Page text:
“Most hospitals give their staff the time they need to serve with the reserves, either with paid leave or unpaid special leave.
“As a reservist, you get the best of both worlds because you run two parallel careers which each complement one another. I have combined my work in the emergency department of a range of hospitals around Yorkshire with a career as an army reserve and I loved it.
“Reserves usually train two weekends a month and every Tuesday evening. During Covid times, courses have had to be adapted, including those for new recruits and many are now online.
Joining as a reserve
“I have always been interested in the Army and joined the reserves at 212 Field Hospital based in Sheffield on the same weekend that I qualified as a registered nurse, back in March 1999. By the autumn of that year, I had completed my recruitment training and a year later was awarded the Queen’s Commission.
“I attended Sandhurst to do my entry officers’ course in 2002. It was a brilliant all-round experience and taught me an enormous amount about leadership at the start of my military career. That was fortunate, because only a year later I was sent to work on a ward in Iraq which made me incredibly grateful for the stability we often take for granted here in the UK.
“Over the years, I have attended many courses through the military which have also enhanced my NHS practice, for example those on life support and managing severe burns. The Advanced Life Support course is recognised by the NHS and is free to serving reservists and you get paid to attend. The Battlefield Advanced Trauma Life Support course is similar to the NHS Advanced Trauma Life Support but relevant to a battlefield setting. The course includes scenarios which are very realistic using casualty actors (actors who are amputees) and staged in dark, outdoor settings. Casualty simulation and make-up are used, including fake blood which they love soaking you in as you are treating them!
“In July 2018 I took part in a mass casualty exercise called Live Ex. It was held at the Army Medical Services Training Centre. The simulation incorporated a realistic replica of the emergency department of the local hospitals. This enabled the NHS staff in these trusts to put simulated training to good use and test their major incident plans.
Opportunities for reserves
“The major incident medical management systems course teaches you how to control major incidents and liaise with the emergency services in order to give casualties the greatest chance of survival. This was in a pre-hospital environment and I thoroughly recommend it.
“On a chemical, biological, radiological and nuclear clinical course, I learned how to look after the casualties from these sorts of events and the unique challenges they bring. It enabled me to assist with mandatory and major incident training, giving realistic scenarios to emergency department colleagues.
“The opportunities do not stop at clinical courses. Many reservists have done further academic study to gain qualifications. For example, I completed modules in a top-up degree and also gained a mentorship qualification. This is particularly useful in my current role within the military as a trauma nurse co-ordinator and emergency department nursing officer. It is also recognised by the NHS.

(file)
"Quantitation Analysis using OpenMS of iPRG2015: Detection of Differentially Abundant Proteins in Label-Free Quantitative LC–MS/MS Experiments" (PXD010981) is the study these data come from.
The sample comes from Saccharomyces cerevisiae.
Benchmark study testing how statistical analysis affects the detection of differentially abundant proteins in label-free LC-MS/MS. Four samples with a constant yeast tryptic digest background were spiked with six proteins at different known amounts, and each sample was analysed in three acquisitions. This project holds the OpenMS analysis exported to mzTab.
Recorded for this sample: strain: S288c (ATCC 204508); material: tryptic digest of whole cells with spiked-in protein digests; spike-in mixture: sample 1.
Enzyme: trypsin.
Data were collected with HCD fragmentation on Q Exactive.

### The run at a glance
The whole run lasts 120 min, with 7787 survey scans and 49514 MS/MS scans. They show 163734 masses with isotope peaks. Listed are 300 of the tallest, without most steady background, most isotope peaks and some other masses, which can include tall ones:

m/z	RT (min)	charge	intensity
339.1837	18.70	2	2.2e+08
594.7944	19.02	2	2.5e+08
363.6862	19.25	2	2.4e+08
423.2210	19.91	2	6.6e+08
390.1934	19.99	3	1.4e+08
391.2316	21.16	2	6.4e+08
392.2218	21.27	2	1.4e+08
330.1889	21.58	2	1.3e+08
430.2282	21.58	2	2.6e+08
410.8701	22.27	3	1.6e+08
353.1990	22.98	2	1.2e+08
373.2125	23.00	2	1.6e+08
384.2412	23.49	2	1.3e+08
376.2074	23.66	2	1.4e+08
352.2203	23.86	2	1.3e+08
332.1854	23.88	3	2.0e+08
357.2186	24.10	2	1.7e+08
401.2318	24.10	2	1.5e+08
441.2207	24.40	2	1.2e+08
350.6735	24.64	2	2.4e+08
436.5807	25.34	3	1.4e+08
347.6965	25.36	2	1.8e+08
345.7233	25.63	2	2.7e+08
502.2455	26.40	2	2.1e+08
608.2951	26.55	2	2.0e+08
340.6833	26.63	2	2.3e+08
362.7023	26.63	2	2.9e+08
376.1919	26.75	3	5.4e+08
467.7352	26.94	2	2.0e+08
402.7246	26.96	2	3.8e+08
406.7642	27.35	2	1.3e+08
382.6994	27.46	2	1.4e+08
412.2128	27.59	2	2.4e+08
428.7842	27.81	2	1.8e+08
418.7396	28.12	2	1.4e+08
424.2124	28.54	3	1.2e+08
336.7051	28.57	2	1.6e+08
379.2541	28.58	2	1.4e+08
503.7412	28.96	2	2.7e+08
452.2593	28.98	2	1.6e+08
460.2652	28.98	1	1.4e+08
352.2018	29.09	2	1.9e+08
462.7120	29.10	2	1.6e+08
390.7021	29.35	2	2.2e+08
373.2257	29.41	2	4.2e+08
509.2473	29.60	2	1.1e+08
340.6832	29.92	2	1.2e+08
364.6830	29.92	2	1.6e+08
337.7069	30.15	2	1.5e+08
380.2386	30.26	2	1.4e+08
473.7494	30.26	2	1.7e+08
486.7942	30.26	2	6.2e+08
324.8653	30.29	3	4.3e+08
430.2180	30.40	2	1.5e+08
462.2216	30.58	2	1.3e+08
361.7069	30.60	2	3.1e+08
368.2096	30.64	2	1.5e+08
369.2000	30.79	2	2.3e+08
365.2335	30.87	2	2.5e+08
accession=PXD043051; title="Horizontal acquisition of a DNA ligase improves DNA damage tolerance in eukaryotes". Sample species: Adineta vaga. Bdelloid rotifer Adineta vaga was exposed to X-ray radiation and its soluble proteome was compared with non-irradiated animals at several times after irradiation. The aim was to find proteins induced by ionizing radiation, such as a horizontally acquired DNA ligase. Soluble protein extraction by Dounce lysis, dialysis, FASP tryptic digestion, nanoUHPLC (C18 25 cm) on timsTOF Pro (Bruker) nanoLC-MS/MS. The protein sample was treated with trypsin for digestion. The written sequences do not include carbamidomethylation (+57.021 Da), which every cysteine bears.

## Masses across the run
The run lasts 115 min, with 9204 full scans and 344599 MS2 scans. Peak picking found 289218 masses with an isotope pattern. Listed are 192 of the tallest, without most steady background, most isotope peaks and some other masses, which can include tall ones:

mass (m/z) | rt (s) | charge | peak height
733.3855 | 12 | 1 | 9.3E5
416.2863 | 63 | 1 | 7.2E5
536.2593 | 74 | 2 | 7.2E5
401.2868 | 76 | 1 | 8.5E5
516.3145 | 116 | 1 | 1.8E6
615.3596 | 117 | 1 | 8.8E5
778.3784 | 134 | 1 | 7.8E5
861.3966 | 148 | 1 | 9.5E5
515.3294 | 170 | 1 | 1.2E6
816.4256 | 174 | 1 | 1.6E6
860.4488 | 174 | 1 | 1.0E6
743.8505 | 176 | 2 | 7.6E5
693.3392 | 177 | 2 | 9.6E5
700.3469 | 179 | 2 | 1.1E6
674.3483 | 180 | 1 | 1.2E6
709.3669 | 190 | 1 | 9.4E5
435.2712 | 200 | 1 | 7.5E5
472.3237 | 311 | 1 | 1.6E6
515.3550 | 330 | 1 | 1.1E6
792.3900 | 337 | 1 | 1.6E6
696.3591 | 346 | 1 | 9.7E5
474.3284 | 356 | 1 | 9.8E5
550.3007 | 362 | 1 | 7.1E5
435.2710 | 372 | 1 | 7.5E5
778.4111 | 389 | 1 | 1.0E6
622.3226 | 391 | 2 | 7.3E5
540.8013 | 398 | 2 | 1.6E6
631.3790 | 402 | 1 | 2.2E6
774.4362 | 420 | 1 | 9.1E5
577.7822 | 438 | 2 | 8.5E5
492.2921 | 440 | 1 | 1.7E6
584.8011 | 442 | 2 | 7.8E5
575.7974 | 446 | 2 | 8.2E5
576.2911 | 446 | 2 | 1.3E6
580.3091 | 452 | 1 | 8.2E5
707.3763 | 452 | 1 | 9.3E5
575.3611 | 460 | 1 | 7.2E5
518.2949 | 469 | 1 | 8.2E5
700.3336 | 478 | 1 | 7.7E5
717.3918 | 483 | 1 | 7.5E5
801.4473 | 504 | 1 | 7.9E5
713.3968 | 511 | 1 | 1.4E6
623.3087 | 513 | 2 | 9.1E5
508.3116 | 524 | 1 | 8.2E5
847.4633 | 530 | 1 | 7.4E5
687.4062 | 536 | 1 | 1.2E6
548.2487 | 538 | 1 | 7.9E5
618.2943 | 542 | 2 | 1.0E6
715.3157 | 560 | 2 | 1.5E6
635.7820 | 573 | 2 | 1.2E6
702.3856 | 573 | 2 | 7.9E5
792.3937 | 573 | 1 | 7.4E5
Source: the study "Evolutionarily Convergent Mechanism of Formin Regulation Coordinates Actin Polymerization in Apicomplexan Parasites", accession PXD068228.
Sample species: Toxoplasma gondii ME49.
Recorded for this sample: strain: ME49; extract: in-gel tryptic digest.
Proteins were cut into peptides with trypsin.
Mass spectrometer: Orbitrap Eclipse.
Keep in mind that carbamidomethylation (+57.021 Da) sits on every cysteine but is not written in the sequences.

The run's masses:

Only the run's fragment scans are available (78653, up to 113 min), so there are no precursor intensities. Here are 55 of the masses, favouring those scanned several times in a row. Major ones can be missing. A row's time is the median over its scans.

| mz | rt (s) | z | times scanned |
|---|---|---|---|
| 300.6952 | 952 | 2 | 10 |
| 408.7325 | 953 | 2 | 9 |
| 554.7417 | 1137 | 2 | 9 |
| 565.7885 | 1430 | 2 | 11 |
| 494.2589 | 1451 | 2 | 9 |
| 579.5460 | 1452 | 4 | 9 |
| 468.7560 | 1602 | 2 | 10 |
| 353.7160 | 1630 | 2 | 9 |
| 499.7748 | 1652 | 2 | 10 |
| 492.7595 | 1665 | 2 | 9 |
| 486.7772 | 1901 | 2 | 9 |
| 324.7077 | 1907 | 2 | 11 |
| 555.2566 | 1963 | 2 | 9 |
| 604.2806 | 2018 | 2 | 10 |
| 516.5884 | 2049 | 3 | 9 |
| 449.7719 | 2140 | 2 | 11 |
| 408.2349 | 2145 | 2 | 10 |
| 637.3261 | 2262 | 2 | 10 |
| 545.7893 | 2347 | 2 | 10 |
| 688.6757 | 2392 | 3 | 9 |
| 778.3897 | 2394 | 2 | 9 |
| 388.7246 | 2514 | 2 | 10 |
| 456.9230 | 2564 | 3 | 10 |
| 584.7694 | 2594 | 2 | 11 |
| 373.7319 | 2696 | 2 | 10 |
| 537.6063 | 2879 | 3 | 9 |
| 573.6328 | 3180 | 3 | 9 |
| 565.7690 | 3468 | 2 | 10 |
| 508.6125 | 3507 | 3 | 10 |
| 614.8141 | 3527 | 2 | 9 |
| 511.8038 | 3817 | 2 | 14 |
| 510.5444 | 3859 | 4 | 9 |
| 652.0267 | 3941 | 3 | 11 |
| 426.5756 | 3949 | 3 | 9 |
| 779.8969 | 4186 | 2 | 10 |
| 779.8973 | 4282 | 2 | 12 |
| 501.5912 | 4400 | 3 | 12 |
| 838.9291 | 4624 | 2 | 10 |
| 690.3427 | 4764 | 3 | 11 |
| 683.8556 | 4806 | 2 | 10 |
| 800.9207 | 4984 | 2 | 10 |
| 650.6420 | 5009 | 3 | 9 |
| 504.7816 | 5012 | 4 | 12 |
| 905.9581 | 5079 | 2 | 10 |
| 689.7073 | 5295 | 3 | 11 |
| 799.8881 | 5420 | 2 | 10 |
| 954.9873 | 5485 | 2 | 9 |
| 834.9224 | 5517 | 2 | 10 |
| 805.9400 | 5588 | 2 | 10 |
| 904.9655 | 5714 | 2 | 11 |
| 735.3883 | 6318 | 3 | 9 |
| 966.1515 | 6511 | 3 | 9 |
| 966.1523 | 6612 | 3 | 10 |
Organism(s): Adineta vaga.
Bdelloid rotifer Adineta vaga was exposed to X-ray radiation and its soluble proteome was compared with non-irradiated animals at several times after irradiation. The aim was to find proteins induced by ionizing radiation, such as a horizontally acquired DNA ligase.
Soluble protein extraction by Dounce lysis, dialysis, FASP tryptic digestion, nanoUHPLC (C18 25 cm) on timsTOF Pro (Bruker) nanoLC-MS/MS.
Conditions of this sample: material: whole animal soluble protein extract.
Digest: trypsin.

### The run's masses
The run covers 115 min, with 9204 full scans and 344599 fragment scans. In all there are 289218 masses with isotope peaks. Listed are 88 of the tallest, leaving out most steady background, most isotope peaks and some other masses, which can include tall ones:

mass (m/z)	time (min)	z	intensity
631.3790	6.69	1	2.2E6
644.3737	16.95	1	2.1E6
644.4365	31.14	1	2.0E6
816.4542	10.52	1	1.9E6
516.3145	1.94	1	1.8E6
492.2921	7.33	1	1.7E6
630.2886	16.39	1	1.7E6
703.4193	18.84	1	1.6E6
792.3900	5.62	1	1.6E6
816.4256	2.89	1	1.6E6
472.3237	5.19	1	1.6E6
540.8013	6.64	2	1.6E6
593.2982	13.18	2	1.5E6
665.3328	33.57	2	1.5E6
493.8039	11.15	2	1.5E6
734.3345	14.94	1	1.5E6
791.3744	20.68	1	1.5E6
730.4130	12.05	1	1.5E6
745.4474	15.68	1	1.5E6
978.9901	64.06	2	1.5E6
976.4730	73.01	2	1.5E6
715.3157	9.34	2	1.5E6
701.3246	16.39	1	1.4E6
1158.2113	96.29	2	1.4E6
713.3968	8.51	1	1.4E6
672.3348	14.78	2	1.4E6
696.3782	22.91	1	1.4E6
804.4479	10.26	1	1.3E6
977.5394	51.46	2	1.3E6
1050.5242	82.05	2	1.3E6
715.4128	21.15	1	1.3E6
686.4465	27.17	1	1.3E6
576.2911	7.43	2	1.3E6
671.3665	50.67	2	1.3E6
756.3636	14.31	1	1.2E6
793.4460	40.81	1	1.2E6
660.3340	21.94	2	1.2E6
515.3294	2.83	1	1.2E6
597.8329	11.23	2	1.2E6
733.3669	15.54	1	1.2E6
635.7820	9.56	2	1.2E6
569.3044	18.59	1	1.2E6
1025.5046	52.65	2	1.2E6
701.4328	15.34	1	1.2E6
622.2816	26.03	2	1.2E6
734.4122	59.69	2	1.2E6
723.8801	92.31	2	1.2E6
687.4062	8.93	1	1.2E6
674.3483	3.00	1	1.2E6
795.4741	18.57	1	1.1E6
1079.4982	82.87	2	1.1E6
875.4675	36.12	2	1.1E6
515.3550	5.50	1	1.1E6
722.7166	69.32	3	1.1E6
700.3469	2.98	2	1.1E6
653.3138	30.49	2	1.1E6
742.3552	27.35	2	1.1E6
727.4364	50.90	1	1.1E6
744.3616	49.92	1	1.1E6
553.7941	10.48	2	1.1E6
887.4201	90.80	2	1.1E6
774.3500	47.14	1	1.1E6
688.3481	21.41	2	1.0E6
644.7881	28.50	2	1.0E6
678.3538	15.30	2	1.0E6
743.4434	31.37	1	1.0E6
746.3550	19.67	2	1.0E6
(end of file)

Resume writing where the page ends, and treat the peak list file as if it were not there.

Adventure for reservists
“If you have a specific interest in sports or adventure training, there are many courses that the army pay you to do, such as instructing in skiing. Many unit members are also involved in representing the army in horse riding, golf, athletics and basketball, to name just a few.
“Every year there is a major training exercise which could be at home or abroad in places such as Germany, Gibraltar, Jersey or the United States. Some of these exercises include training with non-UK military. I mobilised to the Ascension Islands to provide medical cover for an exercise with the Royal Engineers. This was a unique opportunity to work with them and to observe work within the local hospital, as well as doing adventure training there.
Many of my colleagues have deployed to both Iraq and Afghanistan, as well as assisting with the Ebola Crisis in Sierra Leone.
A warm welcome awaits
“I would encourage anyone who has an interest in joining the Army Reserve to get in touch. At 212 Field Hospital, we are a friendly unit with many job roles available. These are not just in healthcare roles but other areas such as transport, catering, and clerical roles too. There are also many other Army Reserve units that are recruiting.
Calling all medics212 Field Hospital is based in Sheffield, with recruiting detachments in Nottingham, Lincoln, Leeds, and York. Email or call to join us: firstname.lastname@example.org 07876 593295.
Opportunities for medics across Yorkshire and the Humber
Where medics can serve across Yorkshire and the Humber:
Sheffield – 212 Field Hospital.
York – 212 Field Hospital, 250 Medical Squadron, 335 Medical Evacuation Regiment, 306 Hospital Support Regiment.
Bradford – 212 Field Hospital.
Leeds – 212 Field Hospital.
Hull – 250 Medical Squadron.
Grimsby – 250 Medical Squadron.